Are there anything Mediterranean dietary patterns can’t do for your health? The latest research from JAMA Internal Medicine suggests the heart-healthy diet may lower risk for hip fracture.

According to the Cleveland Clinic, after the age of 35, a person’s bones start to weaken, breaking down more than they build up. At a certain point this loss becomes osteoporosis, and in postmenopausal women, the drop in estrogen is one of the strongest risk factors for this condition. Prior research suggests some nutrients, like protein, calcium, and unsaturated fat, can prevent osteoporosis-related fractures, but eating more of them is just part of the picture, the researchers wrote. Something like protein can be part of an unhealthy diet, too.

They noticed that fracture rates were lower in Mediterranean countries, where people eat more fruits, vegetables, nuts, fish, and unsaturated fats — the good kind of fat — compared to those in northern European countries. So the researchers decided to see just how much this particular diet can affect bone health.

The team analyzed the eating habits of 90,014 generally healthy, postmenopausal women aged 50 to 79 living across the United States. They scored participants’ answers in order to see how well they adhered to a Mediterranean diet and whether they avoided foods not commonly consumed on the diet, including red and processed meat and alcohol.

After that, researchers looked to see how women’s answers adhered to other popular diets, including the Healthy Eating Index, the Alternate Healthy Eating Index, the ever-popular DASH diet, and the low-fat diet used in the Women’s Health Initiative study. Fast forward 16 years and women who adhered more to the Mediterranean diet had a 0.29 percent lower risk for hip fracture. There was a smaller risk among those who followed the Healthy Eating Index and DASH diets, but the results were not significant, researchers wrote.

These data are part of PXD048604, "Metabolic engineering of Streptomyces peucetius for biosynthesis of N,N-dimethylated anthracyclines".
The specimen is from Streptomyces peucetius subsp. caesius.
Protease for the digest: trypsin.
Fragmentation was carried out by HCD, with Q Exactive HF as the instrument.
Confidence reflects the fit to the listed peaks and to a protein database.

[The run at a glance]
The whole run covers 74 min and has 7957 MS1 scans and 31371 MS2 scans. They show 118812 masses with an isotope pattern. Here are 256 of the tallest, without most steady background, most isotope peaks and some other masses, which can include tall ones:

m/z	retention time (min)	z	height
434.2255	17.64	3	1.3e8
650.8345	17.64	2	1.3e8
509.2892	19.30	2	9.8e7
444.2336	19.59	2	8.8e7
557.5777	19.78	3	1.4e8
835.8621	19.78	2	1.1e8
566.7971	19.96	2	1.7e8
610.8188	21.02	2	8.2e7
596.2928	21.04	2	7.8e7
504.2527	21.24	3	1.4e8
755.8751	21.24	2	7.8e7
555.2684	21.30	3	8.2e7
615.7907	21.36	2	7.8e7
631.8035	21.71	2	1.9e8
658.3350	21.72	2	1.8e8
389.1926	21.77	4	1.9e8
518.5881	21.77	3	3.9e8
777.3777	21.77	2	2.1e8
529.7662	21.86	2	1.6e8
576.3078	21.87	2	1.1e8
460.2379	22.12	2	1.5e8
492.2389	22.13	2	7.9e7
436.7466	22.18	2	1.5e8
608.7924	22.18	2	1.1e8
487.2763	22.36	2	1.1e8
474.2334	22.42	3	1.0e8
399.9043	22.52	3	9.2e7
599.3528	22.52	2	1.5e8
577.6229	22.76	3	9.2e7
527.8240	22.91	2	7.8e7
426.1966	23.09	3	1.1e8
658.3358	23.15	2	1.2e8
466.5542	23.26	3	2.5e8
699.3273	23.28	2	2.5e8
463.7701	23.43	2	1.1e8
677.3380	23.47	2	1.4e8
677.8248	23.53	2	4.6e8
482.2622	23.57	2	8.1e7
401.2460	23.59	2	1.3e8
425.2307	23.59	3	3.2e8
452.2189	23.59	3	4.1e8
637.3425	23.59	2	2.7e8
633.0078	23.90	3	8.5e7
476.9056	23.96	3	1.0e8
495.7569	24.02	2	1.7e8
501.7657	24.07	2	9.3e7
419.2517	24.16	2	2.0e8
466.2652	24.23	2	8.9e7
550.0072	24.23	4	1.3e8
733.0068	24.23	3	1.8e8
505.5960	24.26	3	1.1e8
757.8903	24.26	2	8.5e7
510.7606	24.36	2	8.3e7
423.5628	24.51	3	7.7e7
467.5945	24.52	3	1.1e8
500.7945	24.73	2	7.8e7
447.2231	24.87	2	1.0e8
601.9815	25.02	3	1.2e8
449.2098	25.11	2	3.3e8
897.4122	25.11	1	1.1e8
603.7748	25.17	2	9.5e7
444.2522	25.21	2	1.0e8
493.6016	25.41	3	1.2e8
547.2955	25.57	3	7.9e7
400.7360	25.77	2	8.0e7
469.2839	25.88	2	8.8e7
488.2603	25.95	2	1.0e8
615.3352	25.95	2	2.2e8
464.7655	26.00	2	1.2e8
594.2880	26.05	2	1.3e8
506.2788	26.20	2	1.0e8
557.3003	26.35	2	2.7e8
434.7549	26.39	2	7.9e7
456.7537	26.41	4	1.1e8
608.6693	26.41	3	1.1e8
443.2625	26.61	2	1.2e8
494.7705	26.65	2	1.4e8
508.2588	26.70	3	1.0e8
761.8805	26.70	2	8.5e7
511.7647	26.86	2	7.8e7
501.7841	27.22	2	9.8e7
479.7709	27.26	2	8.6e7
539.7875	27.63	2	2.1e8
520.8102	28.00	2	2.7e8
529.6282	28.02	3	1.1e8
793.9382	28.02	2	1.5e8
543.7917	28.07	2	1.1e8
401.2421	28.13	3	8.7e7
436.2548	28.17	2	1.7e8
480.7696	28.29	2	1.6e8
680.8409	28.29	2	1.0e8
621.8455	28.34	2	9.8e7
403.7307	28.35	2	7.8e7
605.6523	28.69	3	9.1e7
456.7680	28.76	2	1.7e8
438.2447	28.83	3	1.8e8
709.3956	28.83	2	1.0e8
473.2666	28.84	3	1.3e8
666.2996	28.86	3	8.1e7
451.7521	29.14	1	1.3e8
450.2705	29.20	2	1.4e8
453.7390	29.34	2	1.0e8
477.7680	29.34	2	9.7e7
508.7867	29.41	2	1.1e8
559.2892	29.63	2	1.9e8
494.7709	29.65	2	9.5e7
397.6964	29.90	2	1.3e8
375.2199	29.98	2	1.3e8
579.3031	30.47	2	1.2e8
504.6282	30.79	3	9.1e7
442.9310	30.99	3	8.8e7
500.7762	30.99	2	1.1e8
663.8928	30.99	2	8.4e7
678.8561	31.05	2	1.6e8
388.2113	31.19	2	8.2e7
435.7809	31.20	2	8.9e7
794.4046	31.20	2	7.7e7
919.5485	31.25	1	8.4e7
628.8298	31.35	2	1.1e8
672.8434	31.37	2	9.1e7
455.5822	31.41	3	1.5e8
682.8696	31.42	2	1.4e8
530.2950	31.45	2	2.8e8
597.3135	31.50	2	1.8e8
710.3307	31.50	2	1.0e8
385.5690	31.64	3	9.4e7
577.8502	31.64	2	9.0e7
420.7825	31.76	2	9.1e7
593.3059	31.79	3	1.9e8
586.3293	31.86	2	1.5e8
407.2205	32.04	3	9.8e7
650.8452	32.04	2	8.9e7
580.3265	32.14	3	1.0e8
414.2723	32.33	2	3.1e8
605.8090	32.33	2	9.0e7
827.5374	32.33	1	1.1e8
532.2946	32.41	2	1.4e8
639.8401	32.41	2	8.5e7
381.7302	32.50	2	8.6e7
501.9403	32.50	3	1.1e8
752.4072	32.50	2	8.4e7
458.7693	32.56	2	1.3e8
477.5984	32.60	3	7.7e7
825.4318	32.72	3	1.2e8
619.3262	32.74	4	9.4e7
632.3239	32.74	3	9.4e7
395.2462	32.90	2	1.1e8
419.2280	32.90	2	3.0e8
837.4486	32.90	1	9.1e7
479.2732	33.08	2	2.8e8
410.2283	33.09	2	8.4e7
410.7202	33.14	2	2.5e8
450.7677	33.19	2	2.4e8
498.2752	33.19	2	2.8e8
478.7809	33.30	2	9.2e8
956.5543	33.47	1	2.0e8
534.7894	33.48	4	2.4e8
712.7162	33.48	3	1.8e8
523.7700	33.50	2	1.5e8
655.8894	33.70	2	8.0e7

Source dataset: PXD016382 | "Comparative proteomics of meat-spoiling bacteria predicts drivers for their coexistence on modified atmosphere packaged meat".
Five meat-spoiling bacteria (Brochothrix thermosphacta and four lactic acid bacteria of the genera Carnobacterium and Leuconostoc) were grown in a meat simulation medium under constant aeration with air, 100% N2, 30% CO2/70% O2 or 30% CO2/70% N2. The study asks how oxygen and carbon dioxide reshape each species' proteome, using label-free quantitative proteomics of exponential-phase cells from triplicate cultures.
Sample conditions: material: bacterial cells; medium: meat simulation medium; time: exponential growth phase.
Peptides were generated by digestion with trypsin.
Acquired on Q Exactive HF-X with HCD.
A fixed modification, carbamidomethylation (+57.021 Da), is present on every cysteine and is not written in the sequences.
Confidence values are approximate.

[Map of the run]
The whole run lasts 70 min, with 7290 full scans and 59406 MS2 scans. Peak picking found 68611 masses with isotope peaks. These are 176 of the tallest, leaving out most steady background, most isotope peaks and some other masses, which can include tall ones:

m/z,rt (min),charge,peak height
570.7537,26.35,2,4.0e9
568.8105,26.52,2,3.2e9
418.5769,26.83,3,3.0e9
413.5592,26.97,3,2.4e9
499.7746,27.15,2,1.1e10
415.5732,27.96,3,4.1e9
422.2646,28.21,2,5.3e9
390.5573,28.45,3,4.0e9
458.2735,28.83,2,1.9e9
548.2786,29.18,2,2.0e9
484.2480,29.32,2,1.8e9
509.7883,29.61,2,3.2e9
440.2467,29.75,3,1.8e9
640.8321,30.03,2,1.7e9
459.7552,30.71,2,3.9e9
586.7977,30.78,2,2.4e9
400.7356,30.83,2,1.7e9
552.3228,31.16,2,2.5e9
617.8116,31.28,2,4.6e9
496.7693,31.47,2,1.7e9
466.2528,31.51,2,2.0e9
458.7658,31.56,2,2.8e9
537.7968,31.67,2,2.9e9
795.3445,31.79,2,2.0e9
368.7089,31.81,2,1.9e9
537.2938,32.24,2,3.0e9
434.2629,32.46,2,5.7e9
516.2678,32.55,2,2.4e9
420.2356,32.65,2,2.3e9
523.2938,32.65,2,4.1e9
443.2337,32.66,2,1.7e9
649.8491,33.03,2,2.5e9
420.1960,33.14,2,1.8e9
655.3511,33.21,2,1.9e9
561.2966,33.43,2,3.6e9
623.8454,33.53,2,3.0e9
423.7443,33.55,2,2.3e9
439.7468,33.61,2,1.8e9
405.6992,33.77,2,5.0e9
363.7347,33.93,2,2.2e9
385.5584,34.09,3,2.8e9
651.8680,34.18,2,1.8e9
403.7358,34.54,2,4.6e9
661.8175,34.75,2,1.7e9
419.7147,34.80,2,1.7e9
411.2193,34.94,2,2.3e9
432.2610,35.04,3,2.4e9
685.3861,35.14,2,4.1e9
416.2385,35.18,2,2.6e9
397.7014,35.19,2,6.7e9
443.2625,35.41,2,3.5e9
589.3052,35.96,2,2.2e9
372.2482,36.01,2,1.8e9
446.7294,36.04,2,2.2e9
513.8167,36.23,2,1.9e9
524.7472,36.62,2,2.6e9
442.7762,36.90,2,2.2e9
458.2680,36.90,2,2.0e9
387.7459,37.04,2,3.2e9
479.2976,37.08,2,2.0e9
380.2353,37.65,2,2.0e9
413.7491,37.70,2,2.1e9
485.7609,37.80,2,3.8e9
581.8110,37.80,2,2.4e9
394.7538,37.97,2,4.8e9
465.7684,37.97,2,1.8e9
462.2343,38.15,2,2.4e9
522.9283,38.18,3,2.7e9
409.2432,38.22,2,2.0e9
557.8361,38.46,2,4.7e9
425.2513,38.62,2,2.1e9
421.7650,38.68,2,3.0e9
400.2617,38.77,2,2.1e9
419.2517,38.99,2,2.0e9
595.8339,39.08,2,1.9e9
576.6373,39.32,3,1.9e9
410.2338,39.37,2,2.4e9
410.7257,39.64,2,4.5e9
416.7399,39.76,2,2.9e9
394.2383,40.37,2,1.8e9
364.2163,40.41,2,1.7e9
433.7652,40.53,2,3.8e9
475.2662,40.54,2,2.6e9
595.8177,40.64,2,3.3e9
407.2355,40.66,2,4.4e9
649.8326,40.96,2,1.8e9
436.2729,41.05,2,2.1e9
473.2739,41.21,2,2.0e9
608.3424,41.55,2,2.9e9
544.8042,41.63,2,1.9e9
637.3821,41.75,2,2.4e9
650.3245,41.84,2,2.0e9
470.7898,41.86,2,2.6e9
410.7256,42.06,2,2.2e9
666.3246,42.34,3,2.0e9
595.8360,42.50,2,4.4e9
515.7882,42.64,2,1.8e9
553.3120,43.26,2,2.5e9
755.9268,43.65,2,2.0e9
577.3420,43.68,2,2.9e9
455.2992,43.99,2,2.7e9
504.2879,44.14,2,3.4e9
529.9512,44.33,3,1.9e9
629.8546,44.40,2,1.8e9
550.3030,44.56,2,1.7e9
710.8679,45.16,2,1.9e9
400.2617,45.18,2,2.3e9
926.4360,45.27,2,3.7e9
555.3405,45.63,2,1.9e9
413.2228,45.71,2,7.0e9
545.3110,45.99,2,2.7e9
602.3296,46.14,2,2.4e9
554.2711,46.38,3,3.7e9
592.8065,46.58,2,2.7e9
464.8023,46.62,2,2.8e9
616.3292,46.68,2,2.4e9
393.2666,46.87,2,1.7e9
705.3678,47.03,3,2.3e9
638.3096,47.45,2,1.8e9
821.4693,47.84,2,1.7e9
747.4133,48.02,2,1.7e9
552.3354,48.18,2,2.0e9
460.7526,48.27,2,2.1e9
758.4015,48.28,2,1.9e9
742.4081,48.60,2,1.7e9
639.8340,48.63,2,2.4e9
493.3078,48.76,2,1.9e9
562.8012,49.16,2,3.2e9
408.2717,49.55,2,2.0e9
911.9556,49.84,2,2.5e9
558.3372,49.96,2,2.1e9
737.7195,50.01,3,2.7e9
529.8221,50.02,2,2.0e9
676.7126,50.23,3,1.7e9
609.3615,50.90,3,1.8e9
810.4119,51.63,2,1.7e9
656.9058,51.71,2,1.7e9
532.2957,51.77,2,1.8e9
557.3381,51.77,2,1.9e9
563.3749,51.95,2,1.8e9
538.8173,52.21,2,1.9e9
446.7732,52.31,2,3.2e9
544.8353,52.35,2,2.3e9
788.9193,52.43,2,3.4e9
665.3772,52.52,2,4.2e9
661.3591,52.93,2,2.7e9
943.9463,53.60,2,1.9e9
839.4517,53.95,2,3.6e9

What this means: There may be an association between the Mediterranean diet and fewer fractures, but since women on other quality diets show some benefit, it could just be that avoiding a poor-quality diet in general does the trick. The diets included in the study all emphasize eating more fruits and vegetables, fish, and healthy fats from foods like nuts and olive oil, on top of avoiding red and processed meat and alcohol. Mediterranean-approved foods tend to be rich sources of calcium, especially green leafy vegetables, beans, nuts, and sardines. Because milk is also rich in the mineral it’s typically considered the best way to build strong bones. Rest assured, it’s not.

It’s important to note, too, that the women who adhered most to the Mediterranean diet were more likely to be older and white, physically active, and to have less than one chronic medical condition and a lower body mass index. This suggests a woman’s bones improve from a healthy diet and lifestyle.

In fact, when looking at fracture rates across the globe, researchers speculate that lifestyle differences, which include what a person eats on a daily basis, factor into these regional and local differences.

"Our results provide assurance that widely recommended eating patterns do not increase the risk of fractures," lead study author Dr. Bernhard Haring of the University of Wurzburg in Germany, told CNN. "This being said, the average woman should follow a healthy lifestyle which includes adopting a healthy dietary pattern and being physically active."

Source: Haring B et al. Dietary Patterns and Fractures in Postmenopausal Women. JAMA Internal Medicine. 2016.